Welcome on-board and once again- congratulations on your new role. Be it a promotion at work, a switch of careers or organizations or you are kick-starting your career. While this can be a very exciting experience, it comes with a lot of anxiety and uncertainties and here’s why…
- You will have moments of immense self-doubt.
Between figuring out your new role and getting to master it, there will be moments of unadulterated self-doubt. On one hand, you want to be the ‘wow’ newbie and on the other hand you are starting to realize that eeerm, green is what you feel: majorly because there is a whole lot of learning, unlearning and relearning ahead of you. You find yourself constantly trading between trying to demonstrate that you are up to the task and figuring out what you are meant to do, how best to do it and how to create your space within the system.
One day you feel like you have it all figured out, the next day you are telling Jesus to take the wheel because you are either experiencing a mental block or PHD levels of amnesia when it comes to your new role because of information overload *Hugs. (But the lord is your shepherd, thou shall not fear ).
On a serious note though, remember that you were hired because your employer believes in your abilities, and so should you!
2. You will (and must) invest extra hours in the first couple of weeks- or months (depending).
You have moved from a point where you were pretty comfortable with what you did and how you did it. You most probably had a library of hacks and could easily find your way around whatever challenge came. Then boom! New systems, a 360 degrees turn in the way of doing things and unfamiliar types of tasks. What came naturally in your previous roles may not, the hacks that you had mastered over the years may not even be relevant now…
You will look around at people going about their daily work as though that is precisely what they were born for and ask yourself how much longer it will take you to get there. (The answer is soon).
You may inevitably catch yourself putting in extra hours to keep up with the changes. The first one or two months introduce you to what the men of old called ‘burning the midnight oil’. But those are struggles you don’t want to put out here or publicly confess because you are in the business of making your achievements appear effortless. And judiciously so because the general principle is to be a duck>>> remain calm on the surface and paddle like hell underneath.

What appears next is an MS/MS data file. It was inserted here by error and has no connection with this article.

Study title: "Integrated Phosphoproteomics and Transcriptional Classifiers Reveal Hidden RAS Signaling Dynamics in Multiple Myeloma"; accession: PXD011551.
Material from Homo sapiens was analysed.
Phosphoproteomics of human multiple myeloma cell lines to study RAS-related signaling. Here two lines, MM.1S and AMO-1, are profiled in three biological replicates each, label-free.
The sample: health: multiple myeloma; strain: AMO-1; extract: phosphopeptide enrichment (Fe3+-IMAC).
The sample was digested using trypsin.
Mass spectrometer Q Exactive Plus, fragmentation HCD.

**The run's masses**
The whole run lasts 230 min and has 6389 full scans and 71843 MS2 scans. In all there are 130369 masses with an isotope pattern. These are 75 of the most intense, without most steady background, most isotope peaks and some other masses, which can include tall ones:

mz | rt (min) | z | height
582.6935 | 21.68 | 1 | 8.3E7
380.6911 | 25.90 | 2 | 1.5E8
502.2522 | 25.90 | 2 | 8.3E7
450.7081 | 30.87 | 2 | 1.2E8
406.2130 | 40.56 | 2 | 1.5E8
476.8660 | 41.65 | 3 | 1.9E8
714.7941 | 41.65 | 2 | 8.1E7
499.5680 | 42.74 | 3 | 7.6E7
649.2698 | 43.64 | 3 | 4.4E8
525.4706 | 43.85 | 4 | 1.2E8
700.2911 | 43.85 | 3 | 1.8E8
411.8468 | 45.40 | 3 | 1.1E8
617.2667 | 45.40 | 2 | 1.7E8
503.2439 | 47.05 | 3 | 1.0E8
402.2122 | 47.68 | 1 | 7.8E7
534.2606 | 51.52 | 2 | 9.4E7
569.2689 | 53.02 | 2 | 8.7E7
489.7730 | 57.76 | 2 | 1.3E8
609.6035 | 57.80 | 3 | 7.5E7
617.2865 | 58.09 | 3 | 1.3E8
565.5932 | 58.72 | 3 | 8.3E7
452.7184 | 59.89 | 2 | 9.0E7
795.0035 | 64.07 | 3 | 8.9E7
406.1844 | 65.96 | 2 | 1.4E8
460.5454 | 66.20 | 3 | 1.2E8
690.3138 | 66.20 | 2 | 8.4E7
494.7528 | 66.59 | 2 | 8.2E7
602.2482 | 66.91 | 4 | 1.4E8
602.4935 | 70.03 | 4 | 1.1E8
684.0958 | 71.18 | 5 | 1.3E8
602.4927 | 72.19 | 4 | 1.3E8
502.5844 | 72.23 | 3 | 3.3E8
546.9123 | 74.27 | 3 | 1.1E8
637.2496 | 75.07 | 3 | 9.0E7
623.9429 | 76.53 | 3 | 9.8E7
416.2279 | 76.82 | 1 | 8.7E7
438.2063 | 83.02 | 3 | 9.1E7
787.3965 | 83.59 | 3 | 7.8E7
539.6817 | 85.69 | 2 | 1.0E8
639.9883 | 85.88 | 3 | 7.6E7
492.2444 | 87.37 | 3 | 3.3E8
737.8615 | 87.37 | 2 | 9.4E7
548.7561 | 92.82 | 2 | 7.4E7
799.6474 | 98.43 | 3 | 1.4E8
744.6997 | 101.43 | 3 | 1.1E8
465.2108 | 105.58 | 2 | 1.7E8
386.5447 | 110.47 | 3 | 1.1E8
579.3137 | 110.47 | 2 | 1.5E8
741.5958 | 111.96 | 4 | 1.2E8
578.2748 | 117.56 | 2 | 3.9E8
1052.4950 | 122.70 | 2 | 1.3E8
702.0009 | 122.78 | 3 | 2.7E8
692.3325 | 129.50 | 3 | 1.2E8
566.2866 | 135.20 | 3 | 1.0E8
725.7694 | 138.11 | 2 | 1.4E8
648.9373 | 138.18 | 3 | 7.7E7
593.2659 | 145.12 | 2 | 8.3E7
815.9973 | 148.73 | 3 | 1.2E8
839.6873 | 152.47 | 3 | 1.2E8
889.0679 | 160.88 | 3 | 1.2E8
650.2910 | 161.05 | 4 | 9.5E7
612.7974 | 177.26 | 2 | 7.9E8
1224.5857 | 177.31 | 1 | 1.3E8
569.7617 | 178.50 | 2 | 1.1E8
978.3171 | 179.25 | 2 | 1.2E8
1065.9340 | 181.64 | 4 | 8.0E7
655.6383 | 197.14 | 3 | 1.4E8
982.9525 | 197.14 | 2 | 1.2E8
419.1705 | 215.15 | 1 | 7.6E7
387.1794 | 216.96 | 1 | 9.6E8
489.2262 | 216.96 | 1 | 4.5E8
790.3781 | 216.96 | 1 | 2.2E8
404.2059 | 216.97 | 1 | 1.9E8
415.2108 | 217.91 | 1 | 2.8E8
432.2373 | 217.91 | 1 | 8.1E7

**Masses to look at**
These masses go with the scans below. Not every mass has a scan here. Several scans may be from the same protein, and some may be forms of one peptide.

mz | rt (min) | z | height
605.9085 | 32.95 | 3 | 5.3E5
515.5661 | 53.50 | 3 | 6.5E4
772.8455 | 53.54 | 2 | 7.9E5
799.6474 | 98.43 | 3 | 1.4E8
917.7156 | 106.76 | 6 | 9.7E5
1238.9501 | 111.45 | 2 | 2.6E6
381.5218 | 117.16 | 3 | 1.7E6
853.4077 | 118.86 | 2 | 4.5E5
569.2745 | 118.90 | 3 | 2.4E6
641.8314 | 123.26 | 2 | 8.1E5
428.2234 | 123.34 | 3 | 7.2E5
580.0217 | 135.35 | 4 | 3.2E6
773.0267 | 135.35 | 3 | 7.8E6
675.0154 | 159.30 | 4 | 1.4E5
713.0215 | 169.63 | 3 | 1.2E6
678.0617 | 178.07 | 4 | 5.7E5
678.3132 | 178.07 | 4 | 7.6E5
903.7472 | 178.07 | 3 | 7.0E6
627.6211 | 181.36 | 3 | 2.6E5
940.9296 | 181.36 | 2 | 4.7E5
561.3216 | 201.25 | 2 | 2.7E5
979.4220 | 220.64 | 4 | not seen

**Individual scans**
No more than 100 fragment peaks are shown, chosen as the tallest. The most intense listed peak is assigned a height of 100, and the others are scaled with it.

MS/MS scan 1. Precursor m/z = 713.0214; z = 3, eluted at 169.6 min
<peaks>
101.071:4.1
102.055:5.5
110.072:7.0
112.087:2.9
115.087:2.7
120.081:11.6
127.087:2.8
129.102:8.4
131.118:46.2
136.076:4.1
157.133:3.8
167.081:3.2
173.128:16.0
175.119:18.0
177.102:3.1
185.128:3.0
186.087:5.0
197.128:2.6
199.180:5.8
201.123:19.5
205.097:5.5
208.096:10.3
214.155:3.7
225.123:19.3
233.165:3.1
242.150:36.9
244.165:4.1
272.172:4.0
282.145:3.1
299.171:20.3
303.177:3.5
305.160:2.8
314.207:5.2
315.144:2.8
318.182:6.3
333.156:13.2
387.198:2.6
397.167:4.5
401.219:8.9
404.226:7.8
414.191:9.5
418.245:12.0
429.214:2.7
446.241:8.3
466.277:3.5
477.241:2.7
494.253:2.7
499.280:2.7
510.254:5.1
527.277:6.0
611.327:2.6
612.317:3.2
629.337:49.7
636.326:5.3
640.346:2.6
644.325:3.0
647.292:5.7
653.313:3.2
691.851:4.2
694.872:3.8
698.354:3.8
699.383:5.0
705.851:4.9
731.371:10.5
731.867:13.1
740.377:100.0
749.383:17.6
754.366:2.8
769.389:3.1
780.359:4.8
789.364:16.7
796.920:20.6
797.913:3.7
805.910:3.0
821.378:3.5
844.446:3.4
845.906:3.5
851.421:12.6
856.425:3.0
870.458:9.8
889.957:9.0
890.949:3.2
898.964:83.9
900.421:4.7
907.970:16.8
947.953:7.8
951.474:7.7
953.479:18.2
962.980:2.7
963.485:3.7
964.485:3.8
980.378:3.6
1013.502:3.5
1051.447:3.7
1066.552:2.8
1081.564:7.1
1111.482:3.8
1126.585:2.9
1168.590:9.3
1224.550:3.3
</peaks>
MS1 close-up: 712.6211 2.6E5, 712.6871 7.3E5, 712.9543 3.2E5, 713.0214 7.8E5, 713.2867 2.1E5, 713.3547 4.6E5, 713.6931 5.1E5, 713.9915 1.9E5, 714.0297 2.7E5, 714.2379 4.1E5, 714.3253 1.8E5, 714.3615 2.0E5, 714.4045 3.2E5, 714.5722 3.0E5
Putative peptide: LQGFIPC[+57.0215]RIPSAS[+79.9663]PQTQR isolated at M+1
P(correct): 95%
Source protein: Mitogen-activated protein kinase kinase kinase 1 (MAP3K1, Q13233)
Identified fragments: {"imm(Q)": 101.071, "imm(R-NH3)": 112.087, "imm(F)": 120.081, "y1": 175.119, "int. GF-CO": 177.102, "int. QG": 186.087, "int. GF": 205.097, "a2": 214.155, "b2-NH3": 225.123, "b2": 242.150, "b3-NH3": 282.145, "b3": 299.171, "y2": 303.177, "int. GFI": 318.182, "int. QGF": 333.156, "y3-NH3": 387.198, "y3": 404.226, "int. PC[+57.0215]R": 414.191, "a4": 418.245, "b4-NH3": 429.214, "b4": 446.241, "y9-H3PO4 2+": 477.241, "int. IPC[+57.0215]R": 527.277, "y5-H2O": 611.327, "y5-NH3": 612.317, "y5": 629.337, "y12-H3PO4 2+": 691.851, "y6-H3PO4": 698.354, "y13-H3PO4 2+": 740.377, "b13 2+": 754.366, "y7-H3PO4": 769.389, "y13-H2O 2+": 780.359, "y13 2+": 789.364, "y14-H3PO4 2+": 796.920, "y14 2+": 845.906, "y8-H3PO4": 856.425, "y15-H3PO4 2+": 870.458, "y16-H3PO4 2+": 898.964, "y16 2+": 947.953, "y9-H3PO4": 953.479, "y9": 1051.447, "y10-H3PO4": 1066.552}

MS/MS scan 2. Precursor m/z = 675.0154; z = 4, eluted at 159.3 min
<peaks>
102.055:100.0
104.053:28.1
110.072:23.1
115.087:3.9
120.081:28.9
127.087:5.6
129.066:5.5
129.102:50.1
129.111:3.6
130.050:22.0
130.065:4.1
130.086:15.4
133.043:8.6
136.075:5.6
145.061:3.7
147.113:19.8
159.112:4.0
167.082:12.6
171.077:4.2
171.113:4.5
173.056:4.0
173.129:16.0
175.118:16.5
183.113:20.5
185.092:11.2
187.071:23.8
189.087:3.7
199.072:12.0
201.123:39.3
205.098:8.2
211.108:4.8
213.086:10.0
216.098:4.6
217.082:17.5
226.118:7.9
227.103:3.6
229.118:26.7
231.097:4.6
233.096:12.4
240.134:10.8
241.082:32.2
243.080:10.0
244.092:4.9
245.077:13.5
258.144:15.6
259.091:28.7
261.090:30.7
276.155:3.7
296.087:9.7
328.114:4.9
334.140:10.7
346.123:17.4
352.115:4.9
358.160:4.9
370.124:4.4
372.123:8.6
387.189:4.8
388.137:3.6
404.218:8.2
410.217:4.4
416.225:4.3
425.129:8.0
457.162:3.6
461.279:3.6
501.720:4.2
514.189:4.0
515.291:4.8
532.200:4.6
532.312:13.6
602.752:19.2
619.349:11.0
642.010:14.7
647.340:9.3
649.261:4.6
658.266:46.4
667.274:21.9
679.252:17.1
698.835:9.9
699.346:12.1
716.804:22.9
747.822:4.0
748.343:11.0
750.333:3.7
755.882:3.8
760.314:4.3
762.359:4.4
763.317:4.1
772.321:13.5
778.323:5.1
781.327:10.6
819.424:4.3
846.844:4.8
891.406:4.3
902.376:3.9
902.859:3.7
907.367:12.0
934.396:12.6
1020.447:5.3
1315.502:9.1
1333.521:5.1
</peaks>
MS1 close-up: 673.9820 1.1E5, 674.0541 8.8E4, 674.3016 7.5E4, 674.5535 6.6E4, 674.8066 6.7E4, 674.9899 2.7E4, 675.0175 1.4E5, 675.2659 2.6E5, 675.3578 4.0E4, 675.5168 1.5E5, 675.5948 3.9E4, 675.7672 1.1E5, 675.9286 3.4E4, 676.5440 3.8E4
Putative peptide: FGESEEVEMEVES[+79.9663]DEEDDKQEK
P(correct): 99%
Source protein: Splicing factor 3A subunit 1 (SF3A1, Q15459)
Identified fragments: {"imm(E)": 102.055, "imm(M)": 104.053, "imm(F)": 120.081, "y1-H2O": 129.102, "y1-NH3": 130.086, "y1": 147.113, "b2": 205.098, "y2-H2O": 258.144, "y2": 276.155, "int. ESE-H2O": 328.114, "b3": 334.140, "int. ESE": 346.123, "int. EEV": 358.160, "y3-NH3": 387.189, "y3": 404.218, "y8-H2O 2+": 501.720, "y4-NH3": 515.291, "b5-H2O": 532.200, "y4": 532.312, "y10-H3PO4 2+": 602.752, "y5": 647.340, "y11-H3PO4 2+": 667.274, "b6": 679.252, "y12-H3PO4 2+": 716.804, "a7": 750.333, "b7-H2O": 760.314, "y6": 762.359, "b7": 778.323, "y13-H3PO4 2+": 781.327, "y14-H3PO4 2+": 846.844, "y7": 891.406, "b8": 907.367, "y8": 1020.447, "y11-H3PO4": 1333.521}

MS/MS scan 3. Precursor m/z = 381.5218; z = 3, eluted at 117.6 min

3. You will bear more weight/responsibility.
Expected, no? Every promotion comes more responsibility and risk. That said, be ready to stretch out of your comfort zone, make decisions, demonstrate a can-do demeanor and ace whatever challenge your new role throws at you. As you grow into the role, feel free to hold a small ceremony to marry your knowledge and your experience (and rename yourself ‘expert’ if you are the type that likes to change names
4. You will need to remind yourself who you were- every now and then
When my boss recently asked me what was in my balance sheet, I thought that he was taking this accounting vibe a little too seriously.
“I mean, what are your strengths, weaknesses, traits, habits and competencies…. and to throw a spanner to the works, how can existing items in your balance sheet help you from current to ideal state” he added…
The conversation made me take a step back and rethink my life in a more holistic manner- beyond the 8.00 -5.00 radius. To revisit my own strengths (assets) and areas I struggle with (liabilities) and chart a way to strike a balance. (As we speak, I am still trying to balance the balance sheet 😁)
5. Attitude is everything
Often said, your talent determines what you can do, your motivation determines how much you are willing to do, and your attitude determines how well you do it. Now, go right ahead and break the glass cealing, will you? #unlimited
Ps… I have been reading the first 90 days by Michael Watkin which is an incredible read for anyone in a new role. You may want to get a copy 😊
Big little girl | story teller for all seasons | Kenyan |